Traumatic Brain Injury (TBI). This injury usually results from a significant blow to the head. Symptoms can include headaches, fatigue, drowsiness, memory problems, mood changes, or swings.

In addition, anxiety is also a concern for which first responders and military service members are at risk.

Anxiety. Anxiety symptoms that usually last for more than six months generally qualify for a diagnosis of a generalized anxiety disorder (GAD), panic disorder, social anxiety disorder, obsessive-compulsive disorder (OCD), or phobia. Symptoms will vary depending on the condition. Still, they may include intense fears of specific places or things, intrusive obsessive thoughts, disrupted eating and sleeping patterns, and substance abuse, and more.

Secondary Trauma

Exposure to the traumatic experiences of others, known as secondary trauma, is an inevitable challenge for first responders.

It is draining to cope with the effects of others’ traumas and have lasting adverse effects. Self-care, peer support, and counseling to help mitigate secondary trauma.


There is specific reason as to why people drink or use drugs. Various risk factors can make substance abuse more likely. When people turn to alcohol or drugs for self-medication, they are more likely to become dependent upon that substance.


Research on military conflicts in both Iraq and Afghanistan has shown that exposure to combat is correlated with increased alcohol-related problems. Thirty percent of service members are binge drinkers with one-third who engage in hazardous drinking behaviors or met the criteria for alcohol use disorder (AUD). Drugs are also an issue. Between 2001 and 2009, the number of narcotics prescribed by military doctors quadrupled!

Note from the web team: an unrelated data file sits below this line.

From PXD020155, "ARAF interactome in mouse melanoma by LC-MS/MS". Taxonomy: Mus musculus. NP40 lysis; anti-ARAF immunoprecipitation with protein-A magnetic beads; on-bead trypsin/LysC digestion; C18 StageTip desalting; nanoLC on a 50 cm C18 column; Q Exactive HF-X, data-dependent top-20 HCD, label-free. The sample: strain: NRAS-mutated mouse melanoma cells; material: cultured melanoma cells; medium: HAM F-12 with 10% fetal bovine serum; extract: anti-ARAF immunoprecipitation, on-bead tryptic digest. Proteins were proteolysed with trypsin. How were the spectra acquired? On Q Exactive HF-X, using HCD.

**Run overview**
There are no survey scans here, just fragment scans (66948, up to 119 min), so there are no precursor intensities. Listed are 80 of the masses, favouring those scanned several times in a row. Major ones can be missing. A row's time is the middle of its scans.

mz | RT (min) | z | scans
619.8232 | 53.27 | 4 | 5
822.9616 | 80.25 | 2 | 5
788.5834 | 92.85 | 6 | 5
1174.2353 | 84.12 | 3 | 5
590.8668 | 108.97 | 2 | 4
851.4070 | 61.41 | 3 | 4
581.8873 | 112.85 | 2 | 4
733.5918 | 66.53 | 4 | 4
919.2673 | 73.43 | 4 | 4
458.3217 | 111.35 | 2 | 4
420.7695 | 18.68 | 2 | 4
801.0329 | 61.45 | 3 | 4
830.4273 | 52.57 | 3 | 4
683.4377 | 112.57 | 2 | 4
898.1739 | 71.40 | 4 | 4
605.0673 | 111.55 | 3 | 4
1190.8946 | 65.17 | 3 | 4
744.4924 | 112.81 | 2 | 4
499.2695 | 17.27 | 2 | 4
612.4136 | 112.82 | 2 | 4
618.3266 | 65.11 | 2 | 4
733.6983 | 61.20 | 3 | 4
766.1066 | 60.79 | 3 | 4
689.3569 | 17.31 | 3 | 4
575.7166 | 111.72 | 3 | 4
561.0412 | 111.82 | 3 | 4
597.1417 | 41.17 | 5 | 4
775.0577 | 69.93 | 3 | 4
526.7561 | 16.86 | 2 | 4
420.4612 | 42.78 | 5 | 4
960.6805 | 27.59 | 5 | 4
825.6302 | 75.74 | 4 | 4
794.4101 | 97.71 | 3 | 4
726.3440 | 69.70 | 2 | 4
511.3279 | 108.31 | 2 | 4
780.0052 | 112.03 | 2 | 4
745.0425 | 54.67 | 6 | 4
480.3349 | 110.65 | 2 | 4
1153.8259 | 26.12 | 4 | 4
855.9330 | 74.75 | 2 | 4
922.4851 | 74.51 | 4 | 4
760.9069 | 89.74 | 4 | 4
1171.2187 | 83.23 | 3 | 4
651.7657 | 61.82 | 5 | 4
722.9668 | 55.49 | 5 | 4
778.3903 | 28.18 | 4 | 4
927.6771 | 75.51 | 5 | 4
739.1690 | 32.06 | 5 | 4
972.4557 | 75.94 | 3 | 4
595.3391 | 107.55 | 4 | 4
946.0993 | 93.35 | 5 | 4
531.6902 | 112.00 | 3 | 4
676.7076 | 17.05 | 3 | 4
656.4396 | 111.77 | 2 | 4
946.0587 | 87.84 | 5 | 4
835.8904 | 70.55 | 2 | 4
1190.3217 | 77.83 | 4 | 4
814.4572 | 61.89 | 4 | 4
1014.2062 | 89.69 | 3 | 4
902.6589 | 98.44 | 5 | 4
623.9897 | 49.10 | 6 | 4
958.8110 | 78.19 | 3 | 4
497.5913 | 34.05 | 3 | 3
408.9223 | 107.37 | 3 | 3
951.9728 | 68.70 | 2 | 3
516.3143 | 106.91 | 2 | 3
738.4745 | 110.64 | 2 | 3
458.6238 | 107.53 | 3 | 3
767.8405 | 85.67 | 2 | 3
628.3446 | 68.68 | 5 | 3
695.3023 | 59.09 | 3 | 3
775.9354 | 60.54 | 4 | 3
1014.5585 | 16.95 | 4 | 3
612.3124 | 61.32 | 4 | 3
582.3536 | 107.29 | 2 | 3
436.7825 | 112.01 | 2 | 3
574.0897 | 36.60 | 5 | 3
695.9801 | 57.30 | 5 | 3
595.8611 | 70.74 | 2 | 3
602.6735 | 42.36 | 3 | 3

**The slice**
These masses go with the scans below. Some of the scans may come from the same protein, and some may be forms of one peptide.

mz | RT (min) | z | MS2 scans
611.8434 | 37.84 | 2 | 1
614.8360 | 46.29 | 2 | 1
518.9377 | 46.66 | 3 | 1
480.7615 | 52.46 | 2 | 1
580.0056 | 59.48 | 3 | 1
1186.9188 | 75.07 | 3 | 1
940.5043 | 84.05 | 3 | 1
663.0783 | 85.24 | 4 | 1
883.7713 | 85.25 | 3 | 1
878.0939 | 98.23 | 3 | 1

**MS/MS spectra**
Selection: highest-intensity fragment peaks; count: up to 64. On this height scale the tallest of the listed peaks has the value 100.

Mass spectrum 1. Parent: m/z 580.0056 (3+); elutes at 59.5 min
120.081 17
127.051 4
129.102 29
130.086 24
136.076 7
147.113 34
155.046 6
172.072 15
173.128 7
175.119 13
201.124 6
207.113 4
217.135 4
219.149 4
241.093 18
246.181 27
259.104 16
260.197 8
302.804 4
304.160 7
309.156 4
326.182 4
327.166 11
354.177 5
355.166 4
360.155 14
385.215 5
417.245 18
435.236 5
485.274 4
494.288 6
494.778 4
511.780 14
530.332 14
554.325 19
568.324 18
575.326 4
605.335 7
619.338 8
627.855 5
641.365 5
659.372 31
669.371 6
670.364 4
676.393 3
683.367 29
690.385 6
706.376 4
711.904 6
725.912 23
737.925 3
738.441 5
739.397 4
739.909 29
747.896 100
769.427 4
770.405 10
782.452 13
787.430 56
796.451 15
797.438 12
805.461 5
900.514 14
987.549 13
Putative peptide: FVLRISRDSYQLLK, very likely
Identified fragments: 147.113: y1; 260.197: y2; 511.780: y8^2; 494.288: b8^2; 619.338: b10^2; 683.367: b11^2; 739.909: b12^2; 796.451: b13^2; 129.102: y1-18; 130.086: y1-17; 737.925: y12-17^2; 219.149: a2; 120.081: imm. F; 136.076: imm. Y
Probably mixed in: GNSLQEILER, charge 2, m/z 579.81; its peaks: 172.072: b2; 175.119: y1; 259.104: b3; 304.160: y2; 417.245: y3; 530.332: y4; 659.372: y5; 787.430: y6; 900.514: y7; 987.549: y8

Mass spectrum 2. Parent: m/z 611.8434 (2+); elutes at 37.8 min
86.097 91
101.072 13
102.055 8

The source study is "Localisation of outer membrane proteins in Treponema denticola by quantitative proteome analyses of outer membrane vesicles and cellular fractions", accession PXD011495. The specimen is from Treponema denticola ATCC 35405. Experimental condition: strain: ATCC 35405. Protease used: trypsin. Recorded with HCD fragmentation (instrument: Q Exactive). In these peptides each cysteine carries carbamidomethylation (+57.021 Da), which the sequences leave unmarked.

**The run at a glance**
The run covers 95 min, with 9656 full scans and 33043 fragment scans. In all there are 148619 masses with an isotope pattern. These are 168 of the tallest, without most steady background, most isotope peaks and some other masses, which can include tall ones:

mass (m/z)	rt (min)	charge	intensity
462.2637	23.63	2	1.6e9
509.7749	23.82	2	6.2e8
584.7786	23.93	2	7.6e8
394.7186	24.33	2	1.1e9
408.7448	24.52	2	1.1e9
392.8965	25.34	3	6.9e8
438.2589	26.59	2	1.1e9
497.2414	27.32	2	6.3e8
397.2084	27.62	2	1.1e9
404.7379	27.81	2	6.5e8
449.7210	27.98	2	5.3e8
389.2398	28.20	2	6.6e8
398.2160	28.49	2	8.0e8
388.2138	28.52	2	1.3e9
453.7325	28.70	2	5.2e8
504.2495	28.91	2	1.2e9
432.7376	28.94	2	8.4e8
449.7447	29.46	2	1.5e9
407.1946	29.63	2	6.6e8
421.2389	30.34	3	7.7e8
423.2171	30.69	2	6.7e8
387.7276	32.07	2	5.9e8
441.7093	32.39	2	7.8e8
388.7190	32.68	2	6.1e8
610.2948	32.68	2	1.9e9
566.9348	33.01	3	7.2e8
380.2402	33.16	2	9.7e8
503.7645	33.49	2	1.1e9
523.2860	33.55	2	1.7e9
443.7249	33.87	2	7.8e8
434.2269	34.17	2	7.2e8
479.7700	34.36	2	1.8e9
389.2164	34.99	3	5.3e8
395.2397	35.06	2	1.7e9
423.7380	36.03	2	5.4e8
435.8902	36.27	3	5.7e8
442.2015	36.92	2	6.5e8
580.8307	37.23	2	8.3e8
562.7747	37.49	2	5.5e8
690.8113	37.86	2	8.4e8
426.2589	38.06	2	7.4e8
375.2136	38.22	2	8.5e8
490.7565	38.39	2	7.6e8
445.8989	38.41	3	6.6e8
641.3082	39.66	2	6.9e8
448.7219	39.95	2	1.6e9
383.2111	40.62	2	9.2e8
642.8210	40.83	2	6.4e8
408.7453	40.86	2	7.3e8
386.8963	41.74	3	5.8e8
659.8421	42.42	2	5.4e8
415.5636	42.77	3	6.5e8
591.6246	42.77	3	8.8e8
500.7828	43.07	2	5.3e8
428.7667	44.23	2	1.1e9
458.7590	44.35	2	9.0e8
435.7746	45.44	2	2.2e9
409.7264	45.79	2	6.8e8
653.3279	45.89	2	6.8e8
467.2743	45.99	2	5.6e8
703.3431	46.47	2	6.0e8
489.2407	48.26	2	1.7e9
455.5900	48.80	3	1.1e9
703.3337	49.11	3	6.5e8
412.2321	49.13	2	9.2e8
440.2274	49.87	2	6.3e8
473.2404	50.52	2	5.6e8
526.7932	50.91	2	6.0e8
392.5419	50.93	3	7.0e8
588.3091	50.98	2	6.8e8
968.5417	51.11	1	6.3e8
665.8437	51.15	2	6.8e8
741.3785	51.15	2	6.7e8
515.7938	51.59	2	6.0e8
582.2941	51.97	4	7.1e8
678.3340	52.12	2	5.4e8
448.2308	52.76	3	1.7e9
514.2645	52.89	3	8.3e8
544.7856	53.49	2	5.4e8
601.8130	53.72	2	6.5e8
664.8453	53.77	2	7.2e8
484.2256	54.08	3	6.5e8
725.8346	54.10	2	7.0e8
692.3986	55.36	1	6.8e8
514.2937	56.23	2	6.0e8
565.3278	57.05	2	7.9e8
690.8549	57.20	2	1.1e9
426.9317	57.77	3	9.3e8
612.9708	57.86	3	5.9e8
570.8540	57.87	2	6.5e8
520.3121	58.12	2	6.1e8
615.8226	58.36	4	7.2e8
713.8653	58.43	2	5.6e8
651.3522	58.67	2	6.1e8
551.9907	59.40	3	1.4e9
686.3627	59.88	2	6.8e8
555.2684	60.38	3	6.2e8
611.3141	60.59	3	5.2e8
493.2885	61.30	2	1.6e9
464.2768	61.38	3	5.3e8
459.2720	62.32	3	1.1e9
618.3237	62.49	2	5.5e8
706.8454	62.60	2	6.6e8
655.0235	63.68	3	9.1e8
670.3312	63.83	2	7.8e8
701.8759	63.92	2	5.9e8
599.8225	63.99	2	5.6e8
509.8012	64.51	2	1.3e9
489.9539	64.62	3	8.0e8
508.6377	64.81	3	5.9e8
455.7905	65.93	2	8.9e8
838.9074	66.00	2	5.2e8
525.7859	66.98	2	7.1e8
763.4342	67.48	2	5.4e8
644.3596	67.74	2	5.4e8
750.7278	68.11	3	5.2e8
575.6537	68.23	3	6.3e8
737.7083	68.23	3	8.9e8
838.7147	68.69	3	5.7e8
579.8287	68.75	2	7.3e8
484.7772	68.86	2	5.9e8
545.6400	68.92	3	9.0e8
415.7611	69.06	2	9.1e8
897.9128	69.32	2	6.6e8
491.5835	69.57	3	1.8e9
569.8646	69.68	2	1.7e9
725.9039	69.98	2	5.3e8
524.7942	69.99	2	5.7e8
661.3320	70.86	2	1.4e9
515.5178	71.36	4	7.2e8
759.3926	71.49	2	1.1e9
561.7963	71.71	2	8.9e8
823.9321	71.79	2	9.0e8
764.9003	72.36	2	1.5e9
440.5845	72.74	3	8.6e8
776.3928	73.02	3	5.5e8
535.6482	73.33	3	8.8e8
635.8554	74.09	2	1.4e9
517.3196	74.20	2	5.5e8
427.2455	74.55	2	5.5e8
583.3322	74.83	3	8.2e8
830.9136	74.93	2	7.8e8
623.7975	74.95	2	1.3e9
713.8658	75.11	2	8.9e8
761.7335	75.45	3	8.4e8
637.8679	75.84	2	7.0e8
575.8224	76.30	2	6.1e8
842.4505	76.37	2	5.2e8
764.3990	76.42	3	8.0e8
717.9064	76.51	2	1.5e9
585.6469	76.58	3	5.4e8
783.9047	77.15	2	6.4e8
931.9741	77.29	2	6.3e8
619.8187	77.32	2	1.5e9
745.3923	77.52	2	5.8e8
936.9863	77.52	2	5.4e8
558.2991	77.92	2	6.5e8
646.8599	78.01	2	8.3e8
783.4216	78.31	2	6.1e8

First Responders

First Responders who develop adverse mental health conditions may turn to drugs and alcohol to cope with and mask their pain. The continued stigma surrounding mental health also makes first responders more resistant to treatment.

Alcohol is the most abused substance of first responders, especially with PTSD. This is due to alcohol and drinking being a socializing event. First responders who experience the traumatic events together will often drink together for stress relief and a way to bond over the trauma.

A recent study found that alcohol abuse and addiction rates increased the more prolonged the study participants worked as police officers. Rookies who join the force and report zero percent will experience an accumulation of job stress. After two years, Twenty-seven percent of rookies went on to develop an alcohol use disorder (AUD). After four years, that number increased to thirty-six percent. It also found that alcohol use is a deeply ingrained part of police force culture.

The U.S. Firefighters Association estimates ten percent of all firefighters abuse drugs. Twenty-nine percent of firefighters abuse alcohol, compared to seven percent of the general population abused alcohol.

Drug abuse appears to be much higher in paramedics and EMTs than in other emergency responder professions. This has not yet been determined as to the reason why. It is assumed that the combination of factors including easy access to potent and addictive prescription medications and high-stress exposure levels could be a potential reason.


Treatment for both cultures are the same as it is for the general population. However, many agencies have in-house or regional resources for their members to utilize as they need. These specialized resources often have retired law enforcement, firefighters, EMTs, or military members available.

Image provided by Midjourney (April 30). Retrieved from